'Tough': No bonus for CEO after workers cut in profit drop

AURIZON has claimed a record tonnage of coal to Gladstone, Mackay and Bowen Ports on its most important railway network.

But it hasn't saved the rail giant from recording an 88% drop in profits to $72million as the company slashed 600 jobs in the last year and reduced spending on maintenance.

The company's annual reports, released yesterday, showed record tonnage on the Moura, Blackwater, Goonyella and Newlands lines, known as Central Queensland Coal Network.

Despite losing 600 jobs in the last year Aurizon hasn't been able to improve on its profits from 2015 and there are plans for a further 300 to go. PIC: Contributed
Despite losing 600 jobs in the last year Aurizon hasn't been able to improve on its profits from 2015 and there are plans for a further 300 to go. PIC: Contributed Contributed

Board chairman Tim Poole said the other railway lines were down on volumes and "the tough environment for our customers impacted earnings".

The price of coal has dropped by 25% in the past five years, which has seen Cockatoo Coal Mine at Baralaba go into administration and the world's biggest privately owned coal-mining company, Peabody, which has mines in the Bowen Basin, record a $2.7billion loss in 2015.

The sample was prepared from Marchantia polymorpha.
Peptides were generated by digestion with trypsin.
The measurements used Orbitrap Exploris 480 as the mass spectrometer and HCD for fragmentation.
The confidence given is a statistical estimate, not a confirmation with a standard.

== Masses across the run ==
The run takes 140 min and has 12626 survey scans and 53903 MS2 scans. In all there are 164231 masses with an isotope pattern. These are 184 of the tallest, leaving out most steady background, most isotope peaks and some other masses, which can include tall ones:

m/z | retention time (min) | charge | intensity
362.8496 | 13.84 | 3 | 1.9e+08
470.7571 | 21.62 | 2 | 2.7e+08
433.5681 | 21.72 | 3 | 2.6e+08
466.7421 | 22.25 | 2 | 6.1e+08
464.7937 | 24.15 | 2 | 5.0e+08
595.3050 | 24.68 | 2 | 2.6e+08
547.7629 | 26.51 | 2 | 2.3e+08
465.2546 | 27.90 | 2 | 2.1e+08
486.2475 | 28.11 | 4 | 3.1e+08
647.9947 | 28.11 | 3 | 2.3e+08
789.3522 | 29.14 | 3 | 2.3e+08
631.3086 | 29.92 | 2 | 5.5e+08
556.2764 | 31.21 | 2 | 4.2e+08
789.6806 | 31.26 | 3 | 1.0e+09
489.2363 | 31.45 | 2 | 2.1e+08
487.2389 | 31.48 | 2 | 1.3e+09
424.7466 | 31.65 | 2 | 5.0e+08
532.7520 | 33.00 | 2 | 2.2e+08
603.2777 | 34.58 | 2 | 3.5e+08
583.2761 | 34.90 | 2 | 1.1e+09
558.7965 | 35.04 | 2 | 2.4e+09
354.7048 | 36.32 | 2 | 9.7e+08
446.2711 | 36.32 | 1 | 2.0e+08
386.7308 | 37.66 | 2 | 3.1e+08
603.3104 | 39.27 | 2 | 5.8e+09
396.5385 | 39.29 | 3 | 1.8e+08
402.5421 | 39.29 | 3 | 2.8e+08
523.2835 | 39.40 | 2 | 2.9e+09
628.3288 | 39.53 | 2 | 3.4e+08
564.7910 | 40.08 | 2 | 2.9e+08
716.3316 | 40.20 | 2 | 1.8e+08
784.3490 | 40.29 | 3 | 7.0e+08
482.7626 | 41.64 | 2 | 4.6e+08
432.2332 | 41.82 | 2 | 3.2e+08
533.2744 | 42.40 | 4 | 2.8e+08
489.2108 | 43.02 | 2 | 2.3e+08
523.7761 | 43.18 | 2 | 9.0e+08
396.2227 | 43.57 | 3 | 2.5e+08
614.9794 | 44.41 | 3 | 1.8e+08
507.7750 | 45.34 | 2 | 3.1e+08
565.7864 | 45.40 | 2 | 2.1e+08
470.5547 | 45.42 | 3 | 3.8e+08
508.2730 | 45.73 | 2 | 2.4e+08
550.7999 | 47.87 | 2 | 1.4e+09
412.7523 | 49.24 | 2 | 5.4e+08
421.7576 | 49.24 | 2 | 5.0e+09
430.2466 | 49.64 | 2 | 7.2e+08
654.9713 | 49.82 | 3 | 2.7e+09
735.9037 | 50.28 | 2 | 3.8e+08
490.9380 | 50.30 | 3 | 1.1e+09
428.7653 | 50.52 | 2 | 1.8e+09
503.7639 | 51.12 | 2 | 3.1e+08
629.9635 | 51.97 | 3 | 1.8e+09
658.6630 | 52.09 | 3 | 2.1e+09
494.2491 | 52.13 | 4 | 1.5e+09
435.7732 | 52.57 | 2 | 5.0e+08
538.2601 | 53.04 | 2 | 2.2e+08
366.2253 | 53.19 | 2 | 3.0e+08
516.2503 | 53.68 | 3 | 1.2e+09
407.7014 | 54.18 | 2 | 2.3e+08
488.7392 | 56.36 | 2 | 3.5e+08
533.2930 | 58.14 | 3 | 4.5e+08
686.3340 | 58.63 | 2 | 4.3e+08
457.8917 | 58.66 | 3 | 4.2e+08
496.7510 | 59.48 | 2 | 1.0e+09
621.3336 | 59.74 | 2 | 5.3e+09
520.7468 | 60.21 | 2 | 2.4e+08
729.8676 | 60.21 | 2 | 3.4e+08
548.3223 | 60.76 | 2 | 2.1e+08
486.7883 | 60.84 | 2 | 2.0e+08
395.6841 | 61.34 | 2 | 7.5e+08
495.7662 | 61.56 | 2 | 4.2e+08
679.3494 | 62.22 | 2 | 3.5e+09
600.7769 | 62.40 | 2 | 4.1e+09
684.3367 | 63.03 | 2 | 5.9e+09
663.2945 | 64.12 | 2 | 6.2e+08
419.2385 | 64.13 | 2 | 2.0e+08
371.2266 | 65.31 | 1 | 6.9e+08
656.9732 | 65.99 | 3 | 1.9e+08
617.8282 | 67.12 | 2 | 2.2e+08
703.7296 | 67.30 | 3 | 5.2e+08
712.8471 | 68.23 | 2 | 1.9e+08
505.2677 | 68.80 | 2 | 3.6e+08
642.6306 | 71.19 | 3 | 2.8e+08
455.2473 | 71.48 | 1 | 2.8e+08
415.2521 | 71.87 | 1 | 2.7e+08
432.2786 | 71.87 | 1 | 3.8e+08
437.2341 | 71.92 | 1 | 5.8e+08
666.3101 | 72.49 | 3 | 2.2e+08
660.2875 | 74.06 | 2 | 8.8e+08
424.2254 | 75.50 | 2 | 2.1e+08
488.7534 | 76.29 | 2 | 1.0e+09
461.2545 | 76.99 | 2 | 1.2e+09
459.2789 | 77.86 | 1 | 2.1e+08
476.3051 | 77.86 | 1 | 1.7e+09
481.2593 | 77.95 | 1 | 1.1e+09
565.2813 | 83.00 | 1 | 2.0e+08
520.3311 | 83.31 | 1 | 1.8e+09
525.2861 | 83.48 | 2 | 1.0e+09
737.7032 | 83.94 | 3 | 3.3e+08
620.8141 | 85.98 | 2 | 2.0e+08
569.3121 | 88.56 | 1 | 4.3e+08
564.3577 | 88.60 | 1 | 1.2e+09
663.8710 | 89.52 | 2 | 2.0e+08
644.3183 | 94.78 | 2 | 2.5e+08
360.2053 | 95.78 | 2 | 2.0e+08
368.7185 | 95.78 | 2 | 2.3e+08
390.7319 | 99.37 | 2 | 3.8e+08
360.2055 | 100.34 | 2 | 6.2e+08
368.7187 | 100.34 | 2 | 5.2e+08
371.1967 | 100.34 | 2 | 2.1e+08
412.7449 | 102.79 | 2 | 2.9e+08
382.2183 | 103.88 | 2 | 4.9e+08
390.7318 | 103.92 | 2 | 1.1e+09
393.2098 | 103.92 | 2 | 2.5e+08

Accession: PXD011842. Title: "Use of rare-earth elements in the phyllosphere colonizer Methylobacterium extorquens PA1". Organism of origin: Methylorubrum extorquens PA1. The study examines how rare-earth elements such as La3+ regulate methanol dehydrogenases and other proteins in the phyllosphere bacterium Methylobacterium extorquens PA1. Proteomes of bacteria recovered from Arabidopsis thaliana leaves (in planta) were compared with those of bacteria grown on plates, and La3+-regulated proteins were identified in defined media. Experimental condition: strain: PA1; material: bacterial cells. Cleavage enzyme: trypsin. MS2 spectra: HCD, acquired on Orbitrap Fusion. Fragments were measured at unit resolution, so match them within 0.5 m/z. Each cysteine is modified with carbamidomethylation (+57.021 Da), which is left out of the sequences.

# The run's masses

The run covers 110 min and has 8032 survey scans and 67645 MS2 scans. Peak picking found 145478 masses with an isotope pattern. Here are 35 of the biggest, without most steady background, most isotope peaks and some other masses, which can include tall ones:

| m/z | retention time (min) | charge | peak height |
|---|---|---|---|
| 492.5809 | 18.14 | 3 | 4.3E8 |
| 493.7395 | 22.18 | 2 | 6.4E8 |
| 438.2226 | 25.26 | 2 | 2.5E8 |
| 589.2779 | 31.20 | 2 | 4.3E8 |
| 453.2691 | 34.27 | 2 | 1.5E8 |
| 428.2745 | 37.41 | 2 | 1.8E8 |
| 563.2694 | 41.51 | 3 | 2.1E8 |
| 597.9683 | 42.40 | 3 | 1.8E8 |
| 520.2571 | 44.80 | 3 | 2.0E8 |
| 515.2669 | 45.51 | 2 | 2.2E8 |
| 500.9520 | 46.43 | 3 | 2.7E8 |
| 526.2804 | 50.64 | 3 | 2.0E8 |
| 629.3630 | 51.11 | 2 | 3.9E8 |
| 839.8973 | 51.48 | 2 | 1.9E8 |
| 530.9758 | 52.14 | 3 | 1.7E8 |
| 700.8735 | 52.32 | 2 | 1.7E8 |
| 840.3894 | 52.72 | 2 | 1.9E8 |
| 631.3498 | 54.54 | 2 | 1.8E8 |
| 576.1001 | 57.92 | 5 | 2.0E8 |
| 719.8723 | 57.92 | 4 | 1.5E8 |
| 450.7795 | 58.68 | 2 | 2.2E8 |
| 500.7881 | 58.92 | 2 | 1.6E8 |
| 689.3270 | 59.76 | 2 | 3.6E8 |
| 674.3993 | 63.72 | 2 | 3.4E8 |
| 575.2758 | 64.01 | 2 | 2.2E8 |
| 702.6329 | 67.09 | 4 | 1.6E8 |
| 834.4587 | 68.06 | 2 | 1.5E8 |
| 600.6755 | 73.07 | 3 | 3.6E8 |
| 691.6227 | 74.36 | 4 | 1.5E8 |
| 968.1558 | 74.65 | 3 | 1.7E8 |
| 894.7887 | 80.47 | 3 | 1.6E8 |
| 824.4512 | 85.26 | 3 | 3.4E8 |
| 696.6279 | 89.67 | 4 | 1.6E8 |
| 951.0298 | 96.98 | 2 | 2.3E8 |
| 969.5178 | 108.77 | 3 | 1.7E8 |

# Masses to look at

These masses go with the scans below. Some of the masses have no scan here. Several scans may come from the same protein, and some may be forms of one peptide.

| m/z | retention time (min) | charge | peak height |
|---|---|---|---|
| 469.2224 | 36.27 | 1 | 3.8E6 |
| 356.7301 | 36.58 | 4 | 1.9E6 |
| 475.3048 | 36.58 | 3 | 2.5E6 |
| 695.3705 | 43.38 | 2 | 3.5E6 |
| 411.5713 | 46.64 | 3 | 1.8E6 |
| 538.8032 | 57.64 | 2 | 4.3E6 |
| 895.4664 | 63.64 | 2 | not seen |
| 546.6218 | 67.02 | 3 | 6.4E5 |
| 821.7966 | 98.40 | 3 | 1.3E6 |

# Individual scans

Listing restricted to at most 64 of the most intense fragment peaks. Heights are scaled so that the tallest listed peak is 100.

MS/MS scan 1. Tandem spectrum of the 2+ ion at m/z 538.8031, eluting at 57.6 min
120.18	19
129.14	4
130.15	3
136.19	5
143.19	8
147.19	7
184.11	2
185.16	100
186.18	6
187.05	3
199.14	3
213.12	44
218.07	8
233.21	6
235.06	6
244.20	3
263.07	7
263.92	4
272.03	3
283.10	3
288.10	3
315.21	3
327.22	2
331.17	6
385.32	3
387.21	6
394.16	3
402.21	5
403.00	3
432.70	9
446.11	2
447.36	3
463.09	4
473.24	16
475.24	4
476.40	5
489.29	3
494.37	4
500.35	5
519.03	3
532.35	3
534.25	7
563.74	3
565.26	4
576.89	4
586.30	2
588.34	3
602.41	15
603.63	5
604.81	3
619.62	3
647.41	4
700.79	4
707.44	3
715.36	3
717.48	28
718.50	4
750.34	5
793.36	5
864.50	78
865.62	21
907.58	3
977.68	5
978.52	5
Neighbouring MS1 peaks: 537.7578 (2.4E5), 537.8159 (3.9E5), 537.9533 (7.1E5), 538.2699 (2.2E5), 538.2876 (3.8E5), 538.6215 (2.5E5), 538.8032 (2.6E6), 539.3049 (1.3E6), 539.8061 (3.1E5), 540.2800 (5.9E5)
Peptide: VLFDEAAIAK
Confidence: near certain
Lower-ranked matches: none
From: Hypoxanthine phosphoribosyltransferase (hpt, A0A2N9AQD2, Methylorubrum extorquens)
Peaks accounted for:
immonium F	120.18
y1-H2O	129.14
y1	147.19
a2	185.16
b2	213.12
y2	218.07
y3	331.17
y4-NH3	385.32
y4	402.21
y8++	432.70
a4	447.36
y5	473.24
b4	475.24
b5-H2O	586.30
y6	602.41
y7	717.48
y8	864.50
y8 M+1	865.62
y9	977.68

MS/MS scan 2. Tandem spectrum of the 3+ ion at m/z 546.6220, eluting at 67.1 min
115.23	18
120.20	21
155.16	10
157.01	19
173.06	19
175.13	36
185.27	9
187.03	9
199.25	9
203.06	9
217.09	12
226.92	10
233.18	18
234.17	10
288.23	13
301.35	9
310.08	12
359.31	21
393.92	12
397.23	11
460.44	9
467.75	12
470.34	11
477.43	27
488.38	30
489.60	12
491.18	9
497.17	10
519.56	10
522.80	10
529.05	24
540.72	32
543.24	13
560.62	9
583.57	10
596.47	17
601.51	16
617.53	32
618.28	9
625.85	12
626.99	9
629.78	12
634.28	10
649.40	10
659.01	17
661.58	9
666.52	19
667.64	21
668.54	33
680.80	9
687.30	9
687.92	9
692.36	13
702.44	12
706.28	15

The low prices have seen an increase in production from the mining companies, to counteract the low margins, driving Aurizon's record 255.9million tonnes of coal over the region's four lines.

CQCN contributed $1.177million to the company's balance sheet, up from $1.106million the year before.

The company also slashed repairs and maintenance by almost 25% on the year before. An extra cost was the increase in redundancies, costing $2.1million, up from from $1.5million.

There were 600 jobs cut last year, increasing the cost of redundancies to $2.1million from $1.5million.

And it won't be the last lot of redundancies as Aurizon flagged a further 300 positions identified to be "streamlined".

The tightening of the purse also hit the executive team, with chief executive officer Lance Hockridge and those who report to him missing out on a cash bonus for the first time since 2010.

Last year he was given a cash bonus of $1.16million.

Mr Hockridge's fixed salary was $1.95million and, combined with the rest of the board the executive's salary, was equal to 7.25% of the company's total profit for the financial year.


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